NCAA paves way for athletes to profit off names, images and likenesses; BVNW athletes respond

The NCAA’s top decision-makers unanimously voted Tuesday Oct. 29, to start the process of modifying its rule to allow college athletes to profit from their names, images and likenesses. Seniors Ryan Callahan, Markell Hood and Alisa Prinyarux give their opinions on the decision.

Jonny Isaacson, Sports Editor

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Ever since the NCAA was founded in 1910, they have stood by their claim and rule that student-athletes are not to be paid, but recently on Oct. 29, the NCAA’s top decision makers voted unanimously to start the process of modifying its rules to allow college athletes to profit from their names, images and likenesses. The board directed the three separate divisions of the organization to immediately begin figuring out how to update their rules in a way that maintains a distinction between college and professional sports.

“We must embrace change to provide the best possible experience for college athletes,” board chair Michel Drake said. “Additional flexibility in this area can and must continue to support college sports as a part of higher education.”

Despite changes coming with the NCAA, Athletic Director Kevin Gerke doesn’t expect KSHSAA to adjust their rules in regard to high school athletics.

“KSHSAA does not allow anyone to be sponsored right now,” Gerke said. “I think there’s always been a pretty significant difference between college athletics and high school athletics. There’s a lot of other factors involved in that whole process, not to mention the fact that you know, we don’t do advertising using the likeness of our student athletes.”

Having committed to KU on a full ride scholarship to play baseball, senior Ryan Callahan said he thinks the opportunity to sign an endorsement deal would be a great opportunity for young players.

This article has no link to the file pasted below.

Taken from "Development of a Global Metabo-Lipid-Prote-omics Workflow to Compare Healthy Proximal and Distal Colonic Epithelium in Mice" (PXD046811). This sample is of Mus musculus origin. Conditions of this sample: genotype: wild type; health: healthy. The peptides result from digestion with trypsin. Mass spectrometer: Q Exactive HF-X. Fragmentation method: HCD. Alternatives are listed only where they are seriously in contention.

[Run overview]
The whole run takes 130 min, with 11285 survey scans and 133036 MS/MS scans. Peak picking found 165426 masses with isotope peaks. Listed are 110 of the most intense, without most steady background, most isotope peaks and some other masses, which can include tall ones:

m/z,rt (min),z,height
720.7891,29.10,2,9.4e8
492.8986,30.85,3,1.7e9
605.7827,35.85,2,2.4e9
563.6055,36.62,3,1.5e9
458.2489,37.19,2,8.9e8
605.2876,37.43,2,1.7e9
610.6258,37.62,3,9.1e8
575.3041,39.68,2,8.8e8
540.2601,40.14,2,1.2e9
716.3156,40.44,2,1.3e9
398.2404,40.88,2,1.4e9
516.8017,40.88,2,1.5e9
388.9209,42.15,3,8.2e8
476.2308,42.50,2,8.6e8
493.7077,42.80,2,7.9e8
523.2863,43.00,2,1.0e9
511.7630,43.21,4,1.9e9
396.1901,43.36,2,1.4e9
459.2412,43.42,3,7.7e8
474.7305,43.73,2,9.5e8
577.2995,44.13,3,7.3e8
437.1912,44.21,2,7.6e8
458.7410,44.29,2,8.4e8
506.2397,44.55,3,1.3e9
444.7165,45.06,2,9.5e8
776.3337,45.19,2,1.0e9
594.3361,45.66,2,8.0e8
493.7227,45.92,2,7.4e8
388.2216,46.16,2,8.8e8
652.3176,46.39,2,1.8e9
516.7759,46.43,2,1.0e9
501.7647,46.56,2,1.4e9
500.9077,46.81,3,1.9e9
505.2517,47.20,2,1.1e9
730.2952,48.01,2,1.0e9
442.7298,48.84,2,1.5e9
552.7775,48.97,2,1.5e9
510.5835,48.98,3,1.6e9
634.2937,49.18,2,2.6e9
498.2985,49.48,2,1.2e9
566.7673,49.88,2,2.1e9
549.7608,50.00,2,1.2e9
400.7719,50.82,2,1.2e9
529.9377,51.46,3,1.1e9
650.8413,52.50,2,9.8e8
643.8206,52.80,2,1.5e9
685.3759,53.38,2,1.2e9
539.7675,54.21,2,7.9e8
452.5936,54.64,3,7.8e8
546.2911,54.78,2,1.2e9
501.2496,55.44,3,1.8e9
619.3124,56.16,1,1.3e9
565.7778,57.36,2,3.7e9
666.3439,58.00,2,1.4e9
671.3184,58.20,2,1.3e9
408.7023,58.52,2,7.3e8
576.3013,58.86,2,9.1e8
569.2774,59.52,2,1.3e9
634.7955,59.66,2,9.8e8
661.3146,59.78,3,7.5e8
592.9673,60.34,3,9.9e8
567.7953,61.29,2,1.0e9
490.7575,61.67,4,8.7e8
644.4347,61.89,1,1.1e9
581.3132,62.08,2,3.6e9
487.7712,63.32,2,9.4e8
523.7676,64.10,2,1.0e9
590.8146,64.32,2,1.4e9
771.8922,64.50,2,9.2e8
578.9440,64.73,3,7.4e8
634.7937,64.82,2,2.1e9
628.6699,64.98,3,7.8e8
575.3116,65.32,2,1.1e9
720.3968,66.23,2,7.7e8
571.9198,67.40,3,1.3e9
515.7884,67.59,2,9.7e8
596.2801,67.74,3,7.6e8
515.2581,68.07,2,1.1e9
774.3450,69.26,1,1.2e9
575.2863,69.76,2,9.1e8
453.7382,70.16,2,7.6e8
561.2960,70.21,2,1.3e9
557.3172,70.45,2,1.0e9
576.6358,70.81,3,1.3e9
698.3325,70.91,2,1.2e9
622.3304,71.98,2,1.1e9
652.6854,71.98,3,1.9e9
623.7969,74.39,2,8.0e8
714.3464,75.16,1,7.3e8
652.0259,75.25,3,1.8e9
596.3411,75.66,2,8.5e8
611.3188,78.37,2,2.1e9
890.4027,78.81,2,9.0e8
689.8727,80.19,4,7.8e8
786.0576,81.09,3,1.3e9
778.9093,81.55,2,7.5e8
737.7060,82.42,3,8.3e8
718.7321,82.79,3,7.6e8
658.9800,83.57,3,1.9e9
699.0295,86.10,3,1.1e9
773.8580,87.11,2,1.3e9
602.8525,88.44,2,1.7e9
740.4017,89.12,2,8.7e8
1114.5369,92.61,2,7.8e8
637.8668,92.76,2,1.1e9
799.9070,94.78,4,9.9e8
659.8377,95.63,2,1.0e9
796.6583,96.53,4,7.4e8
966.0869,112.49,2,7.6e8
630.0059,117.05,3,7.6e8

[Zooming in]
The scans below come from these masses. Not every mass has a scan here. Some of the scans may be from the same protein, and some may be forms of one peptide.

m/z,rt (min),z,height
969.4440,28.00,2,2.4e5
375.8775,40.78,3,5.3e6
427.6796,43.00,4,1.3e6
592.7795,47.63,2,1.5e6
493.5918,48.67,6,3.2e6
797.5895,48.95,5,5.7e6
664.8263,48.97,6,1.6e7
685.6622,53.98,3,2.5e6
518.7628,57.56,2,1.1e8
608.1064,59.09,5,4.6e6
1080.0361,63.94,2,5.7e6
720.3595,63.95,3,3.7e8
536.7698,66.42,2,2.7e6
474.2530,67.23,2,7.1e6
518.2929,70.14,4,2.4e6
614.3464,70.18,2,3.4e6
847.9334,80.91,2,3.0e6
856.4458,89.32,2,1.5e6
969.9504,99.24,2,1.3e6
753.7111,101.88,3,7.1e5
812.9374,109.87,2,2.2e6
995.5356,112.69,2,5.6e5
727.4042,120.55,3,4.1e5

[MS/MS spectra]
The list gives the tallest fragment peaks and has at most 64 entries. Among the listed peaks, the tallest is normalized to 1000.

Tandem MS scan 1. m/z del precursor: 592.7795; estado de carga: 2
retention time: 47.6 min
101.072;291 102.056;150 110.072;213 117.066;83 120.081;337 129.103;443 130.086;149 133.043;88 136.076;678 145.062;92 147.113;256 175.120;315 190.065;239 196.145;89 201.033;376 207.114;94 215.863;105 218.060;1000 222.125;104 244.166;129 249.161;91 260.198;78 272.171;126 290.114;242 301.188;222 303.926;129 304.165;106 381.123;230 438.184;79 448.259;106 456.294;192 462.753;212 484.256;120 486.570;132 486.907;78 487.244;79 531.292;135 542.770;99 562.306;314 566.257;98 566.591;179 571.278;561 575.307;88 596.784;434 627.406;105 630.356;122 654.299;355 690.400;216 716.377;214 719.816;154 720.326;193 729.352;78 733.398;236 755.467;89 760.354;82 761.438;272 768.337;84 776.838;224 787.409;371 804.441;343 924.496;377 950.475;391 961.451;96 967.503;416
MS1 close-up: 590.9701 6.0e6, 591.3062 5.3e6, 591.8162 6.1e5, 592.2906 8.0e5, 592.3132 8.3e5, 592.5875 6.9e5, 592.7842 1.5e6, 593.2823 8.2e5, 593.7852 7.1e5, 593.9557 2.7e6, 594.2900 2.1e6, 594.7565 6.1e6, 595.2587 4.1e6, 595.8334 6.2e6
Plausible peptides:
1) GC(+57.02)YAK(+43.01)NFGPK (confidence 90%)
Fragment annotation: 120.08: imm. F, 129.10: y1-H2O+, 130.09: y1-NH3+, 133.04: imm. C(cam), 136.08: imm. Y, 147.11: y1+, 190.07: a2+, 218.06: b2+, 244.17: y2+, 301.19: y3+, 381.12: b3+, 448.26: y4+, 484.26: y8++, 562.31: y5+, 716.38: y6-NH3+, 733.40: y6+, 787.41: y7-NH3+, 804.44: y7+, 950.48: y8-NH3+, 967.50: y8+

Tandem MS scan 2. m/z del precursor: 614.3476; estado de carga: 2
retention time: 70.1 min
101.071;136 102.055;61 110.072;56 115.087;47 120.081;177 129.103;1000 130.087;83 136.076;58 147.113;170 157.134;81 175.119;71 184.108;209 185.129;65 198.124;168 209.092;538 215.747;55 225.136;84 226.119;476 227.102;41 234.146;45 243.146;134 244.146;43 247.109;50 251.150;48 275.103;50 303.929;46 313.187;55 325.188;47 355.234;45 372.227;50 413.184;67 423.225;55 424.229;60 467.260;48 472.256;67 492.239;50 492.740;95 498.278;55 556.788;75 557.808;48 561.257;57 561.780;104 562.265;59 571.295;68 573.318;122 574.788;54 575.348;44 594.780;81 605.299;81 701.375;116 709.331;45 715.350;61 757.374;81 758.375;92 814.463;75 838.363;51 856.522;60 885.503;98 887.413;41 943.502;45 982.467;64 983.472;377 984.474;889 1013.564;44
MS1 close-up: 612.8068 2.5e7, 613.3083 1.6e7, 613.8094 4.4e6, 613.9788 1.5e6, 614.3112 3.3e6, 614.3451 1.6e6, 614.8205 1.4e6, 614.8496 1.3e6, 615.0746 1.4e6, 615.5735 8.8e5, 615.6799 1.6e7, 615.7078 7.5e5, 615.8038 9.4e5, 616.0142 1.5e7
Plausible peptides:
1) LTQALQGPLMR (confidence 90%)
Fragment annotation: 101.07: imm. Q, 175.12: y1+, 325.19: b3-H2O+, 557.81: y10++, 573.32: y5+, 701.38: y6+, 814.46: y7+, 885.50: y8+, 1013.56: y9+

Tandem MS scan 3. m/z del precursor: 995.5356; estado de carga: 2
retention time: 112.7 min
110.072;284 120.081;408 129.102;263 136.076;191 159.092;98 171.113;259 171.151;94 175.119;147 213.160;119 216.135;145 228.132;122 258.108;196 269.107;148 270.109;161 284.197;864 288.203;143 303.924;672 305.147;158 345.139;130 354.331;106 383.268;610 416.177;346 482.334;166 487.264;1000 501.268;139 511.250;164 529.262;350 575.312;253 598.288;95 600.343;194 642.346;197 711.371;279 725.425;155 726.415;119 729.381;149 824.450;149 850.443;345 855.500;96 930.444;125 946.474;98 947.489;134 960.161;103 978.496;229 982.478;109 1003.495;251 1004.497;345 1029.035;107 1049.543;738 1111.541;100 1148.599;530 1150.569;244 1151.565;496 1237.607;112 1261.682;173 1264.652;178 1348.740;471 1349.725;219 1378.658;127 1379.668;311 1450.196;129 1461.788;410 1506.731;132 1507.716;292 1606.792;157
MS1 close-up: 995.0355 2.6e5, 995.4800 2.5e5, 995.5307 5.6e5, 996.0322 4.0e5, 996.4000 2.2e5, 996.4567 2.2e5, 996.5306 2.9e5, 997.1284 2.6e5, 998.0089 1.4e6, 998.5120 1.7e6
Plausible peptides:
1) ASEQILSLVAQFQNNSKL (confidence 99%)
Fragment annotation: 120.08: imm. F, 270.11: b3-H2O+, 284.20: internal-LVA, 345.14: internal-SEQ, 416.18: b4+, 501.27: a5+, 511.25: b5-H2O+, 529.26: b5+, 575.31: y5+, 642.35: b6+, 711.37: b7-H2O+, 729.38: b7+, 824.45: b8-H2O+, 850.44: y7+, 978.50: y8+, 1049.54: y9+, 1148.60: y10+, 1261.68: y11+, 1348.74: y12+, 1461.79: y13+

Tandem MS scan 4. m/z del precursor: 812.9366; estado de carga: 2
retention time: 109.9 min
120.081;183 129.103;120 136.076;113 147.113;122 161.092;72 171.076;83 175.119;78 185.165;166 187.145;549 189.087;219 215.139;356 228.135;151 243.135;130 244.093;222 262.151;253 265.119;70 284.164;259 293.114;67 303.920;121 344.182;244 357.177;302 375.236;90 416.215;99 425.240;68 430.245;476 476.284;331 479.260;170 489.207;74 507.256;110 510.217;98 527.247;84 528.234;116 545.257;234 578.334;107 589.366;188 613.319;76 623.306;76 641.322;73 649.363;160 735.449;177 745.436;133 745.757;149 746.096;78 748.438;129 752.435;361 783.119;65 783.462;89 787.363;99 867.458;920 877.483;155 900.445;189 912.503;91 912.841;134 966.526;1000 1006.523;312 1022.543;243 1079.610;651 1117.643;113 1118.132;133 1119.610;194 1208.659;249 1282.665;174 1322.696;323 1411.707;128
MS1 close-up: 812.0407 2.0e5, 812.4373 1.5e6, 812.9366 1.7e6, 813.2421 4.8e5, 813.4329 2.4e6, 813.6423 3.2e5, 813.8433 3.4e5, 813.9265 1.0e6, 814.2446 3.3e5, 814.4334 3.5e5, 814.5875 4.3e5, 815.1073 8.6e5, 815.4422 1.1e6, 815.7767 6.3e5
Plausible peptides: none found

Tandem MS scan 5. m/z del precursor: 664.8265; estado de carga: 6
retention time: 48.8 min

“I feel like that would be kind of a cool opportunity to have a young age,” Callahan said.

While he thinks the decision is a smart one with good opportunities, Callahan knows the NCAA will need to find a way to keep it in check, such as putting a cap on how much an athlete could earn or spend.

Senior Alisa Prinyarux is another student-athlete who will be playing at the college level. She committed to the University of Rutgers on a full-ride scholarship to play tennis. While all athletes will have the opportunity to profit off the new rule, Prinyarux said it won’t impact the smaller sports as much.

“[Smaller sports] aren’t as popular as basketball or football, so it’d be harder to get endorsements and sponsorships,” Prinyarux said.

Playing on the varsity basketball team, senior guard Markell Hood agreed with Prinyarux that the decision will have a profound impact on college basketball.

“It’ll have a really big impact,” Hood said. “Because it’s allowing players to not only play just because they love the game, they’re playing for the opportunity to get money before making it to the NBA.”